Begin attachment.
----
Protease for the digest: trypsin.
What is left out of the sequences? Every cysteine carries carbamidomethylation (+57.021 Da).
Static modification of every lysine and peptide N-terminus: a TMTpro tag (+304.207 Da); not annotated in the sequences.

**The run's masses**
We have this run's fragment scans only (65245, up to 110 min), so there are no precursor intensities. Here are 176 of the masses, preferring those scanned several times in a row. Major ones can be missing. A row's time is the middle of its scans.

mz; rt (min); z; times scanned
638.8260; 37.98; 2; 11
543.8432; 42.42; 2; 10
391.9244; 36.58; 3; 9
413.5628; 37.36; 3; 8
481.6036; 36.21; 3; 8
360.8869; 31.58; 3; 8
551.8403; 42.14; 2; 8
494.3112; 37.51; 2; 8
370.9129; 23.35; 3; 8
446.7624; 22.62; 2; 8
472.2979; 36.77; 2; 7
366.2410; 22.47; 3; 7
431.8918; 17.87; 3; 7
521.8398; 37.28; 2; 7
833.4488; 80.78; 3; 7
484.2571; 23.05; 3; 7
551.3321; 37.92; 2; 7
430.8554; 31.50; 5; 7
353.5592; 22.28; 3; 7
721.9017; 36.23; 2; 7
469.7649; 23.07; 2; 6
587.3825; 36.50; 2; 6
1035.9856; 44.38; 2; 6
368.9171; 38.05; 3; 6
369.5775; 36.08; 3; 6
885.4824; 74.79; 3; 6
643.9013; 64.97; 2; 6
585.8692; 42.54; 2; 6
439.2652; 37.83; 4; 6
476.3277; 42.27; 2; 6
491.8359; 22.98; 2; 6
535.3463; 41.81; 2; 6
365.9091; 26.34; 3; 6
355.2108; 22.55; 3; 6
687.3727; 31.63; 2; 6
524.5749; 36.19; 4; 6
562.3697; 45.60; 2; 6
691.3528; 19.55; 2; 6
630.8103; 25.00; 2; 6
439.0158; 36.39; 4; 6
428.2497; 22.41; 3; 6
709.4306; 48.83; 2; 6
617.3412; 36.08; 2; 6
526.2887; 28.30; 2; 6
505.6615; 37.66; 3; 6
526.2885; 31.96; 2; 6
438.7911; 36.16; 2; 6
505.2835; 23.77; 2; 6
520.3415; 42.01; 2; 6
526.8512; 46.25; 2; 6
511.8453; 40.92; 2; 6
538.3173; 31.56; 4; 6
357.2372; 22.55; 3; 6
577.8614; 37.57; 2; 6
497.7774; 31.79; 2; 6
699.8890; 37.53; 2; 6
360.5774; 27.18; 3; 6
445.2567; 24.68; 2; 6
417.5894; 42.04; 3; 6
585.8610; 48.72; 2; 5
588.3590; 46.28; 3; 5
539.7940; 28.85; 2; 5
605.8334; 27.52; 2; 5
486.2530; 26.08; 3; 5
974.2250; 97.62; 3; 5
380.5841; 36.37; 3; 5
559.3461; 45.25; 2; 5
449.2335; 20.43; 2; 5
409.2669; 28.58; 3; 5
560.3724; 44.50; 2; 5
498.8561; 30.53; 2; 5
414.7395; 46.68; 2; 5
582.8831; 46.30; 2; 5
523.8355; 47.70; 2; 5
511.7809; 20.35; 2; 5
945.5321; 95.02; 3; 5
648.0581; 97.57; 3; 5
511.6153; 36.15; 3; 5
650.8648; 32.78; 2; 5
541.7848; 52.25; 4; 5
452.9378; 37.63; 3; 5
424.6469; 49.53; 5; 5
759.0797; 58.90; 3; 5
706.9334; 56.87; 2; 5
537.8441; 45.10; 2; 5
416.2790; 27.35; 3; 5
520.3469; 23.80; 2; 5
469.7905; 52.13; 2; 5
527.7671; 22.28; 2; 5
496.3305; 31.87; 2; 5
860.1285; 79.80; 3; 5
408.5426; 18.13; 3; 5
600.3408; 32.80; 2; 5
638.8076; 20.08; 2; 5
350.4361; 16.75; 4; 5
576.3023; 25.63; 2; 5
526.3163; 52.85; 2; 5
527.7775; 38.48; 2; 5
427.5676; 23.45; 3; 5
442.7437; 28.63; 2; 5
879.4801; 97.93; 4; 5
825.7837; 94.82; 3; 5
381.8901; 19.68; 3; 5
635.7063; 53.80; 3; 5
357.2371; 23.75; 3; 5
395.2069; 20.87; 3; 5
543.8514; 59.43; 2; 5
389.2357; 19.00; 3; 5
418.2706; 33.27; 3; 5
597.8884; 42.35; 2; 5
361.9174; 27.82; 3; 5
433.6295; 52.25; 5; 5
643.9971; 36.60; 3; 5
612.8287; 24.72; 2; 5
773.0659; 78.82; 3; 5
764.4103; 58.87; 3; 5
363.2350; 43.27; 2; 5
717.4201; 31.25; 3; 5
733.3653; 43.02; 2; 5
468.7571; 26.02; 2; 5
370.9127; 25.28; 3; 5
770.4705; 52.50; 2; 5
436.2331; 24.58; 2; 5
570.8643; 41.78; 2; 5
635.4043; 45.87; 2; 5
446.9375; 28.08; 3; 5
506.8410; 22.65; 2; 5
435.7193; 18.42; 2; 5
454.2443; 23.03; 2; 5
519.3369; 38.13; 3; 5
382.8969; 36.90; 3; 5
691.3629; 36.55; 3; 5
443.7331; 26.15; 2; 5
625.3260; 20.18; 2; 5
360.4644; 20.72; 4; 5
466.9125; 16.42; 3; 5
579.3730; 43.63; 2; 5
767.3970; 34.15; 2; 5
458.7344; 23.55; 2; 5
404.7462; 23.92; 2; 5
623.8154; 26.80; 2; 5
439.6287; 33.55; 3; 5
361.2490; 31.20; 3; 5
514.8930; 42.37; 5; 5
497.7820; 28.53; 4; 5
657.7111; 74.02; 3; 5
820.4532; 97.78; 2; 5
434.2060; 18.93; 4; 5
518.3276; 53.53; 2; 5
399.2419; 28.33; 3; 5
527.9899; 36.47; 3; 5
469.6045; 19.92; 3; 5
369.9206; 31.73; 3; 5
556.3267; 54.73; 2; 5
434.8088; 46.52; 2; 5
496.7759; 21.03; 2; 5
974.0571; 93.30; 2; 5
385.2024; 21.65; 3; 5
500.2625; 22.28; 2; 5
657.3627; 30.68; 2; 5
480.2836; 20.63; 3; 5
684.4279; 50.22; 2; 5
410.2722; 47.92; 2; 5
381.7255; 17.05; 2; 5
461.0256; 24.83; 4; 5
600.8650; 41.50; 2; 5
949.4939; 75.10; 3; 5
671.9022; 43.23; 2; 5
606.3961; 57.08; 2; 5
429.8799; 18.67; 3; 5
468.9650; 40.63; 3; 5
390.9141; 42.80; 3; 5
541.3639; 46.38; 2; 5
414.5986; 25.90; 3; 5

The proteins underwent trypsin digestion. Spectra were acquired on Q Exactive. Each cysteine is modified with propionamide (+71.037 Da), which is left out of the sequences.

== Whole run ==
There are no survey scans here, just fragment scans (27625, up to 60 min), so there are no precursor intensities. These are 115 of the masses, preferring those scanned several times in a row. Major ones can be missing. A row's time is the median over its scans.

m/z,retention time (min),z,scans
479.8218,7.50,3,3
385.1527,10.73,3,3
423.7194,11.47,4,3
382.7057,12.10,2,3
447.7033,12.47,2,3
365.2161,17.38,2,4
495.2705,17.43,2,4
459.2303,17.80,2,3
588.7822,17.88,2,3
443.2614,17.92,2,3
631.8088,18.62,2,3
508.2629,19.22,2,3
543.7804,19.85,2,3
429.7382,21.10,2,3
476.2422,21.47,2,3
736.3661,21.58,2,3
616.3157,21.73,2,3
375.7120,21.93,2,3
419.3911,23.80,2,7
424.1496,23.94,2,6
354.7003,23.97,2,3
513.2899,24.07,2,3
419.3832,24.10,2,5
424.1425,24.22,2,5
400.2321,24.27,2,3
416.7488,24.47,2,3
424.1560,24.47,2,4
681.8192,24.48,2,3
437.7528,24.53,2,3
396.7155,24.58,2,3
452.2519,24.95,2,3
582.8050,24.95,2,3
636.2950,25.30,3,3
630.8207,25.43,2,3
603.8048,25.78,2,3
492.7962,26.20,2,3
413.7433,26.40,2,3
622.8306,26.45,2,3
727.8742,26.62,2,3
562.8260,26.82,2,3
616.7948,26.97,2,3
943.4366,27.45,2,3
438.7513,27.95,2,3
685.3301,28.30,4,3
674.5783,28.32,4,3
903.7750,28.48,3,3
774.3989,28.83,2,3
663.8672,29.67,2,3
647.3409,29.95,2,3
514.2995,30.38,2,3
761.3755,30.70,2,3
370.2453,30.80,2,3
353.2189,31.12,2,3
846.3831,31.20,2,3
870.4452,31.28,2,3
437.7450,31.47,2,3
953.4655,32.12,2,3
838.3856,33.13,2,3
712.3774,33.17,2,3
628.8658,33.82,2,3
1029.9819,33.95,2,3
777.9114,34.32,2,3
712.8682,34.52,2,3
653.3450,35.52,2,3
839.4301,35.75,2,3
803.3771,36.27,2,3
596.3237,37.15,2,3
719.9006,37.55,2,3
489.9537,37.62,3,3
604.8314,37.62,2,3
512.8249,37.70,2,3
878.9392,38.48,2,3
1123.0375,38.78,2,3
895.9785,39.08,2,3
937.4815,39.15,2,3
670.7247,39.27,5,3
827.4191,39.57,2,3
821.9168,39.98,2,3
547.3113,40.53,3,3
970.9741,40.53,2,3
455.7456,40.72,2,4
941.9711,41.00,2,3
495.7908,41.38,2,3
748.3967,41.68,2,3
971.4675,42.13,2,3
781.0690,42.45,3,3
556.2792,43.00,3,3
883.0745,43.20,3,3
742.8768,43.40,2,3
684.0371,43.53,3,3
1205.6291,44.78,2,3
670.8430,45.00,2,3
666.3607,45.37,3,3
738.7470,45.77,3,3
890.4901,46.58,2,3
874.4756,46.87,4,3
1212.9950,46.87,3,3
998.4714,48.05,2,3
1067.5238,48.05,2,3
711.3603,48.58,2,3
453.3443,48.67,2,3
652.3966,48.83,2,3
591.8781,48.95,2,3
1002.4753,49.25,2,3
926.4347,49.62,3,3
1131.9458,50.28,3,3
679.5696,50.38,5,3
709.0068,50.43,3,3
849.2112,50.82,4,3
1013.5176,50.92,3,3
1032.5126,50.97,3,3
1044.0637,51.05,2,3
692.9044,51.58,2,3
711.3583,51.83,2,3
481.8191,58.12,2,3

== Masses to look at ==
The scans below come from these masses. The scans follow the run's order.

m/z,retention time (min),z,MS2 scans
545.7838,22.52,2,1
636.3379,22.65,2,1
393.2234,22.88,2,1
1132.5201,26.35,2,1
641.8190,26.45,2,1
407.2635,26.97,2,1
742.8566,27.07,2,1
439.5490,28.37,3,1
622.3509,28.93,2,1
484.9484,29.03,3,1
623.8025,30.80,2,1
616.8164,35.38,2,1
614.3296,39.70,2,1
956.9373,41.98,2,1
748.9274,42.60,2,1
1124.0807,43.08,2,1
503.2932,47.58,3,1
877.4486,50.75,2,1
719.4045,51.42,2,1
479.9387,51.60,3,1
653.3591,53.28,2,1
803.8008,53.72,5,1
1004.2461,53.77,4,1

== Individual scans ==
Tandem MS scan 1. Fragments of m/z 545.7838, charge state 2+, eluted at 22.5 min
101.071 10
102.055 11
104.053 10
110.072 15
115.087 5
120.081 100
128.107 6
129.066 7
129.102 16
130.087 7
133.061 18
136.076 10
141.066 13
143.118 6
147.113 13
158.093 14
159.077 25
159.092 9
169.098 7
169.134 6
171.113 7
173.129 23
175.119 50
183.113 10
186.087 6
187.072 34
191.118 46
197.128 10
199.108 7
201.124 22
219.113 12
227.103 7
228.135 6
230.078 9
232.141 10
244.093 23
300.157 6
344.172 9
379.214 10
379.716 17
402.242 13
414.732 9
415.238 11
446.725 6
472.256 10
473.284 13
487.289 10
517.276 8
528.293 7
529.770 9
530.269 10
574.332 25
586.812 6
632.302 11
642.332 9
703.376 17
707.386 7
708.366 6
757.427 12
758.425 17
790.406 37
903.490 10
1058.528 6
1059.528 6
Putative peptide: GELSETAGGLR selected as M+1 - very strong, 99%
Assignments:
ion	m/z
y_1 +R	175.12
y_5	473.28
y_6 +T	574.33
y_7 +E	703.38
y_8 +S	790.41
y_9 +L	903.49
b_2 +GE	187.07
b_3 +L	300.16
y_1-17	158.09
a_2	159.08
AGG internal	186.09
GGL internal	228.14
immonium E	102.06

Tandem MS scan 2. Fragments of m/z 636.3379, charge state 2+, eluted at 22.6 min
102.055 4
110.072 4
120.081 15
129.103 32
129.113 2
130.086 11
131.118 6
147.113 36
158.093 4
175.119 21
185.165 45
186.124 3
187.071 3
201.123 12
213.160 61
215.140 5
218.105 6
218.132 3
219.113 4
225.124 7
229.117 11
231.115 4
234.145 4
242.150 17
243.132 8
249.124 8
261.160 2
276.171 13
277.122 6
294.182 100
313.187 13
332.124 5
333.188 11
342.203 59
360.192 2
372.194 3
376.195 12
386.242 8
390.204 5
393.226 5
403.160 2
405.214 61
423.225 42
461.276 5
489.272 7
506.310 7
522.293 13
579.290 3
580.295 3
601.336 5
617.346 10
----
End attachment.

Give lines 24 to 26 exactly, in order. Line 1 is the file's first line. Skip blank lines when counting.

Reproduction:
430.8554; 31.50; 5; 7
353.5592; 22.28; 3; 7
721.9017; 36.23; 2; 7